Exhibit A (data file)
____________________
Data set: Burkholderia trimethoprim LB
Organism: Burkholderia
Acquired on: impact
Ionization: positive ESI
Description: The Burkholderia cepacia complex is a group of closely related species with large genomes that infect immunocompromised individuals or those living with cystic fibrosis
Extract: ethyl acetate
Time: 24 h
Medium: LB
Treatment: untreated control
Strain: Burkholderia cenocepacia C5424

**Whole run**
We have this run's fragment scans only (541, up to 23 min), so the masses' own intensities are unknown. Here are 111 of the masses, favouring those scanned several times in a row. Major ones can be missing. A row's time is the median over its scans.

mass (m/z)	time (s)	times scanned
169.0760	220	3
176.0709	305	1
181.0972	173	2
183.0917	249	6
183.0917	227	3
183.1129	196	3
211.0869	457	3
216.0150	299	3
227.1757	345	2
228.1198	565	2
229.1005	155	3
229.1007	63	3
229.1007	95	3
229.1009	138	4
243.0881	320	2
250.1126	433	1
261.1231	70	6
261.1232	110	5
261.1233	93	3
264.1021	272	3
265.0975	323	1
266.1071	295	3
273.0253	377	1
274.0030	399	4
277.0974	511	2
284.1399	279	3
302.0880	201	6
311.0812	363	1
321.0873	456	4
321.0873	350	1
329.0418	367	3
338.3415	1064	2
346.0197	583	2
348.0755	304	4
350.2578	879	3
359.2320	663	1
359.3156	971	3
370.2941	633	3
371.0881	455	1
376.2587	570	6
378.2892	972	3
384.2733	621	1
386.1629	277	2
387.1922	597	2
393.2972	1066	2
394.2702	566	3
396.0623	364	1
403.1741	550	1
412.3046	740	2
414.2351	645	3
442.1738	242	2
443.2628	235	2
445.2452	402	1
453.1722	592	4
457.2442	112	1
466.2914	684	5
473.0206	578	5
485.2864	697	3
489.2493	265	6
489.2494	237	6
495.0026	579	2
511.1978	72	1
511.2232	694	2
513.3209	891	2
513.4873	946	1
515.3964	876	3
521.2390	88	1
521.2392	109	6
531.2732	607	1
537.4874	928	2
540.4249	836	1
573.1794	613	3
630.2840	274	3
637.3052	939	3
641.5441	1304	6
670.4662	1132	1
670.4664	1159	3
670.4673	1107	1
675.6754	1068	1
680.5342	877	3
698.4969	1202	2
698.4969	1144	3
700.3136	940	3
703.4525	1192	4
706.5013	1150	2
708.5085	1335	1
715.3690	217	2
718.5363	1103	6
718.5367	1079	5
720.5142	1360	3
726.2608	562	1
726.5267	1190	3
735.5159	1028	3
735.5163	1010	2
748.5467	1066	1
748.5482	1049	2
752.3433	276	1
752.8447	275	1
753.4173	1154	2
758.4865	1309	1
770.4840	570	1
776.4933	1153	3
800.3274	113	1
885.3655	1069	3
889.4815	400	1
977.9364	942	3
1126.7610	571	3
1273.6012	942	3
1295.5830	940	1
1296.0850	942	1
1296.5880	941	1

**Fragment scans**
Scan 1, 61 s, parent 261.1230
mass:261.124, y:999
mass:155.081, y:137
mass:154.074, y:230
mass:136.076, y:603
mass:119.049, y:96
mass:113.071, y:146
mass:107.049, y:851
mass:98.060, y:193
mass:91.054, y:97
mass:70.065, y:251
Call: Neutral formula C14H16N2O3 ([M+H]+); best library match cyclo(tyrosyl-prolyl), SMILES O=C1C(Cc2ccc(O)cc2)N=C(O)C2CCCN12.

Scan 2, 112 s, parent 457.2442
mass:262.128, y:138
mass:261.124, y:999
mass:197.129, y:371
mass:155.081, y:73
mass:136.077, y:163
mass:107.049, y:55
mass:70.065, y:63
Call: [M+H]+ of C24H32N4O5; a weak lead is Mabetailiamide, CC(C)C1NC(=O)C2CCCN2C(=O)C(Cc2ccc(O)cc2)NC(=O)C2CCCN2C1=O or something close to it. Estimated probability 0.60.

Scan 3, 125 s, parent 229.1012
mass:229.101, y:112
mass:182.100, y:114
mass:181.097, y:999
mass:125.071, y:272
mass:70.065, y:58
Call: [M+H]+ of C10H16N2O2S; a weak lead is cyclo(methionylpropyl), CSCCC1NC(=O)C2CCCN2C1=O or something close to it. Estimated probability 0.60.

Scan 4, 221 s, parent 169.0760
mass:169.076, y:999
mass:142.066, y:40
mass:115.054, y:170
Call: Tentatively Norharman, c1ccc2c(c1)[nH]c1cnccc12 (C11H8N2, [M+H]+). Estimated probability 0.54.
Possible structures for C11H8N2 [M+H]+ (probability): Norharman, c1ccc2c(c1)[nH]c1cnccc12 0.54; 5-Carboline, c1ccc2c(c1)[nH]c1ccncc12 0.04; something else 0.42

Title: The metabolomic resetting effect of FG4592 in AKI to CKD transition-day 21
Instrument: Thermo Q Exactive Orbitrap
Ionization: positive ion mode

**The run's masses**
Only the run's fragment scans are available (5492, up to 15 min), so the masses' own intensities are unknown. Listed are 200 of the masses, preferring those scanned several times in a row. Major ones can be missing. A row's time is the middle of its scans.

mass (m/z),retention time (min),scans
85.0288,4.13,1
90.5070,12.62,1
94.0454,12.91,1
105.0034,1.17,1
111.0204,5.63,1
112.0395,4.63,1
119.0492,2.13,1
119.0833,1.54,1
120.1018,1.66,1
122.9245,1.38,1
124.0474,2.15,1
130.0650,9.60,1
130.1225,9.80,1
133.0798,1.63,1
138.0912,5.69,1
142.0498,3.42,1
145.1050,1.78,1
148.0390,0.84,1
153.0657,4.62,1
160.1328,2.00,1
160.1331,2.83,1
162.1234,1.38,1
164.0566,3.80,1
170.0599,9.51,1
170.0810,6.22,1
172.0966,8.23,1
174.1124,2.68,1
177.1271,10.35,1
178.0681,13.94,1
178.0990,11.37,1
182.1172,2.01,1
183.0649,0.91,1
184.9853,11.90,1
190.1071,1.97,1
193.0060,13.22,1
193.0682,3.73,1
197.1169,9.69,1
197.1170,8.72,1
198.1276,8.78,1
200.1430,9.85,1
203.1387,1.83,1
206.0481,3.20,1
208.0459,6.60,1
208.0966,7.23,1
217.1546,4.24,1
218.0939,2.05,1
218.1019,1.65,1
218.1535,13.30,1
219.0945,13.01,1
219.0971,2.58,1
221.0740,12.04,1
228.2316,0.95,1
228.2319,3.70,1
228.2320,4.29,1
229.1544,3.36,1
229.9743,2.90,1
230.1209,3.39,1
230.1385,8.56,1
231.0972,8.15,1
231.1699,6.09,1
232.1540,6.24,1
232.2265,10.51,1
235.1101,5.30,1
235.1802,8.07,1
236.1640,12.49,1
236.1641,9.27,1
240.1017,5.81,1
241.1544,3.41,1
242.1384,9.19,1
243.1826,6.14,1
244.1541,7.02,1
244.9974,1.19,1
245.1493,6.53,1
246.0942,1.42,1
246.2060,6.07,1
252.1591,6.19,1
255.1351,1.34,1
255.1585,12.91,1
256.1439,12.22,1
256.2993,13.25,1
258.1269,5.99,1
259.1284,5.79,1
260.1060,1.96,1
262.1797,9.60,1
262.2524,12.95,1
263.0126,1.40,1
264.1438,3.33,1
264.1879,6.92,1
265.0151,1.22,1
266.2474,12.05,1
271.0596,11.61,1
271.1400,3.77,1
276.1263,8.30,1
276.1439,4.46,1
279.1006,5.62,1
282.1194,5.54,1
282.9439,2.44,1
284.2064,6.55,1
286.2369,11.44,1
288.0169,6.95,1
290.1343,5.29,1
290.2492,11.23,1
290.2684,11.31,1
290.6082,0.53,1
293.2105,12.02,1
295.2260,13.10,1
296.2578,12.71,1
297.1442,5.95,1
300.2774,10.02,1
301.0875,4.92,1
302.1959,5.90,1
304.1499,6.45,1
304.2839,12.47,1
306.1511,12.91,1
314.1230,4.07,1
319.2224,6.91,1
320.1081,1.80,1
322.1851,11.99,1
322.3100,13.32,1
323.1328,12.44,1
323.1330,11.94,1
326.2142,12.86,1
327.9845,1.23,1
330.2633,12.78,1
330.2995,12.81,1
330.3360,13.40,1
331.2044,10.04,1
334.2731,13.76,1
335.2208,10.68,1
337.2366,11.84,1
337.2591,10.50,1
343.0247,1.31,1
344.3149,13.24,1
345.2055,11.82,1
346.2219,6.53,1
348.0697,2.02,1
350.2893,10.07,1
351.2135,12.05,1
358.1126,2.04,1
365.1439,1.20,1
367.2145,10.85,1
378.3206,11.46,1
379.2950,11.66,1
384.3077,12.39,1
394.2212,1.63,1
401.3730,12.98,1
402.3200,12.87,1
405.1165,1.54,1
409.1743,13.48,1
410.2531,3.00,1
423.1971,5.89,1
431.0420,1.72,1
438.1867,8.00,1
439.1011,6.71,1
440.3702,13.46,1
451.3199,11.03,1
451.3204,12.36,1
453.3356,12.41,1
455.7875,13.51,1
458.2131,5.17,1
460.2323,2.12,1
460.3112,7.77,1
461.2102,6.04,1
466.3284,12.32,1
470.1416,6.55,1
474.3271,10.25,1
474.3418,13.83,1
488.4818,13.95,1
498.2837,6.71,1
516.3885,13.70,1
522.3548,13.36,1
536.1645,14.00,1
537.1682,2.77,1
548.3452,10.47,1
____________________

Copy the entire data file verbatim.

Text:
Data set: Burkholderia trimethoprim LB
Organism: Burkholderia
Acquired on: impact
Ionization: positive ESI
Description: The Burkholderia cepacia complex is a group of closely related species with large genomes that infect immunocompromised individuals or those living with cystic fibrosis
Extract: ethyl acetate
Time: 24 h
Medium: LB
Treatment: untreated control
Strain: Burkholderia cenocepacia C5424

**Whole run**
We have this run's fragment scans only (541, up to 23 min), so the masses' own intensities are unknown. Here are 111 of the masses, favouring those scanned several times in a row. Major ones can be missing. A row's time is the median over its scans.

mass (m/z)	time (s)	times scanned
169.0760	220	3
176.0709	305	1
181.0972	173	2
183.0917	249	6
183.0917	227	3
183.1129	196	3
211.0869	457	3
216.0150	299	3
227.1757	345	2
228.1198	565	2
229.1005	155	3
229.1007	63	3
229.1007	95	3
229.1009	138	4
243.0881	320	2
250.1126	433	1
261.1231	70	6
261.1232	110	5
261.1233	93	3
264.1021	272	3
265.0975	323	1
266.1071	295	3
273.0253	377	1
274.0030	399	4
277.0974	511	2
284.1399	279	3
302.0880	201	6
311.0812	363	1
321.0873	456	4
321.0873	350	1
329.0418	367	3
338.3415	1064	2
346.0197	583	2
348.0755	304	4
350.2578	879	3
359.2320	663	1
359.3156	971	3
370.2941	633	3
371.0881	455	1
376.2587	570	6
378.2892	972	3
384.2733	621	1
386.1629	277	2
387.1922	597	2
393.2972	1066	2
394.2702	566	3
396.0623	364	1
403.1741	550	1
412.3046	740	2
414.2351	645	3
442.1738	242	2
443.2628	235	2
445.2452	402	1
453.1722	592	4
457.2442	112	1
466.2914	684	5
473.0206	578	5
485.2864	697	3
489.2493	265	6
489.2494	237	6
495.0026	579	2
511.1978	72	1
511.2232	694	2
513.3209	891	2
513.4873	946	1
515.3964	876	3
521.2390	88	1
521.2392	109	6
531.2732	607	1
537.4874	928	2
540.4249	836	1
573.1794	613	3
630.2840	274	3
637.3052	939	3
641.5441	1304	6
670.4662	1132	1
670.4664	1159	3
670.4673	1107	1
675.6754	1068	1
680.5342	877	3
698.4969	1202	2
698.4969	1144	3
700.3136	940	3
703.4525	1192	4
706.5013	1150	2
708.5085	1335	1
715.3690	217	2
718.5363	1103	6
718.5367	1079	5
720.5142	1360	3
726.2608	562	1
726.5267	1190	3
735.5159	1028	3
735.5163	1010	2
748.5467	1066	1
748.5482	1049	2
752.3433	276	1
752.8447	275	1
753.4173	1154	2
758.4865	1309	1
770.4840	570	1
776.4933	1153	3
800.3274	113	1
885.3655	1069	3
889.4815	400	1
977.9364	942	3
1126.7610	571	3
1273.6012	942	3
1295.5830	940	1
1296.0850	942	1
1296.5880	941	1

**Fragment scans**
Scan 1, 61 s, parent 261.1230
mass:261.124, y:999
mass:155.081, y:137
mass:154.074, y:230
mass:136.076, y:603
mass:119.049, y:96
mass:113.071, y:146
mass:107.049, y:851
mass:98.060, y:193
mass:91.054, y:97
mass:70.065, y:251
Call: Neutral formula C14H16N2O3 ([M+H]+); best library match cyclo(tyrosyl-prolyl), SMILES O=C1C(Cc2ccc(O)cc2)N=C(O)C2CCCN12.

Scan 2, 112 s, parent 457.2442
mass:262.128, y:138
mass:261.124, y:999
mass:197.129, y:371
mass:155.081, y:73
mass:136.077, y:163
mass:107.049, y:55
mass:70.065, y:63
Call: [M+H]+ of C24H32N4O5; a weak lead is Mabetailiamide, CC(C)C1NC(=O)C2CCCN2C(=O)C(Cc2ccc(O)cc2)NC(=O)C2CCCN2C1=O or something close to it. Estimated probability 0.60.

Scan 3, 125 s, parent 229.1012
mass:229.101, y:112
mass:182.100, y:114
mass:181.097, y:999
mass:125.071, y:272
mass:70.065, y:58
Call: [M+H]+ of C10H16N2O2S; a weak lead is cyclo(methionylpropyl), CSCCC1NC(=O)C2CCCN2C1=O or something close to it. Estimated probability 0.60.

Scan 4, 221 s, parent 169.0760
mass:169.076, y:999
mass:142.066, y:40
mass:115.054, y:170
Call: Tentatively Norharman, c1ccc2c(c1)[nH]c1cnccc12 (C11H8N2, [M+H]+). Estimated probability 0.54.
Possible structures for C11H8N2 [M+H]+ (probability): Norharman, c1ccc2c(c1)[nH]c1cnccc12 0.54; 5-Carboline, c1ccc2c(c1)[nH]c1ccncc12 0.04; something else 0.42

Title: The metabolomic resetting effect of FG4592 in AKI to CKD transition-day 21
Instrument: Thermo Q Exactive Orbitrap
Ionization: positive ion mode

**The run's masses**
Only the run's fragment scans are available (5492, up to 15 min), so the masses' own intensities are unknown. Listed are 200 of the masses, preferring those scanned several times in a row. Major ones can be missing. A row's time is the middle of its scans.

mass (m/z),retention time (min),scans
85.0288,4.13,1
90.5070,12.62,1
94.0454,12.91,1
105.0034,1.17,1
111.0204,5.63,1
112.0395,4.63,1
119.0492,2.13,1
119.0833,1.54,1
120.1018,1.66,1
122.9245,1.38,1
124.0474,2.15,1
130.0650,9.60,1
130.1225,9.80,1
133.0798,1.63,1
138.0912,5.69,1
142.0498,3.42,1
145.1050,1.78,1
148.0390,0.84,1
153.0657,4.62,1
160.1328,2.00,1
160.1331,2.83,1
162.1234,1.38,1
164.0566,3.80,1
170.0599,9.51,1
170.0810,6.22,1
172.0966,8.23,1
174.1124,2.68,1
177.1271,10.35,1
178.0681,13.94,1
178.0990,11.37,1
182.1172,2.01,1
183.0649,0.91,1
184.9853,11.90,1
190.1071,1.97,1
193.0060,13.22,1
193.0682,3.73,1
197.1169,9.69,1
197.1170,8.72,1
198.1276,8.78,1
200.1430,9.85,1
203.1387,1.83,1
206.0481,3.20,1
208.0459,6.60,1
208.0966,7.23,1
217.1546,4.24,1
218.0939,2.05,1
218.1019,1.65,1
218.1535,13.30,1
219.0945,13.01,1
219.0971,2.58,1
221.0740,12.04,1
228.2316,0.95,1
228.2319,3.70,1
228.2320,4.29,1
229.1544,3.36,1
229.9743,2.90,1
230.1209,3.39,1
230.1385,8.56,1
231.0972,8.15,1
231.1699,6.09,1
232.1540,6.24,1
232.2265,10.51,1
235.1101,5.30,1
235.1802,8.07,1
236.1640,12.49,1
236.1641,9.27,1
240.1017,5.81,1
241.1544,3.41,1
242.1384,9.19,1
243.1826,6.14,1
244.1541,7.02,1
244.9974,1.19,1
245.1493,6.53,1
246.0942,1.42,1
246.2060,6.07,1
252.1591,6.19,1
255.1351,1.34,1
255.1585,12.91,1
256.1439,12.22,1
256.2993,13.25,1
258.1269,5.99,1
259.1284,5.79,1
260.1060,1.96,1
262.1797,9.60,1
262.2524,12.95,1
263.0126,1.40,1
264.1438,3.33,1
264.1879,6.92,1
265.0151,1.22,1
266.2474,12.05,1
271.0596,11.61,1
271.1400,3.77,1
276.1263,8.30,1
276.1439,4.46,1
279.1006,5.62,1
282.1194,5.54,1
282.9439,2.44,1
284.2064,6.55,1
286.2369,11.44,1
288.0169,6.95,1
290.1343,5.29,1
290.2492,11.23,1
290.2684,11.31,1
290.6082,0.53,1
293.2105,12.02,1
295.2260,13.10,1
296.2578,12.71,1
297.1442,5.95,1
300.2774,10.02,1
301.0875,4.92,1
302.1959,5.90,1
304.1499,6.45,1
304.2839,12.47,1
306.1511,12.91,1
314.1230,4.07,1
319.2224,6.91,1
320.1081,1.80,1
322.1851,11.99,1
322.3100,13.32,1
323.1328,12.44,1
323.1330,11.94,1
326.2142,12.86,1
327.9845,1.23,1
330.2633,12.78,1
330.2995,12.81,1
330.3360,13.40,1
331.2044,10.04,1
334.2731,13.76,1
335.2208,10.68,1
337.2366,11.84,1
337.2591,10.50,1
343.0247,1.31,1
344.3149,13.24,1
345.2055,11.82,1
346.2219,6.53,1
348.0697,2.02,1
350.2893,10.07,1
351.2135,12.05,1
358.1126,2.04,1
365.1439,1.20,1
367.2145,10.85,1
378.3206,11.46,1
379.2950,11.66,1
384.3077,12.39,1
394.2212,1.63,1
401.3730,12.98,1
402.3200,12.87,1
405.1165,1.54,1
409.1743,13.48,1
410.2531,3.00,1
423.1971,5.89,1
431.0420,1.72,1
438.1867,8.00,1
439.1011,6.71,1
440.3702,13.46,1
451.3199,11.03,1
451.3204,12.36,1
453.3356,12.41,1
455.7875,13.51,1
458.2131,5.17,1
460.2323,2.12,1
460.3112,7.77,1
461.2102,6.04,1
466.3284,12.32,1
470.1416,6.55,1
474.3271,10.25,1
474.3418,13.83,1
488.4818,13.95,1
498.2837,6.71,1
516.3885,13.70,1
522.3548,13.36,1
536.1645,14.00,1
537.1682,2.77,1
548.3452,10.47,1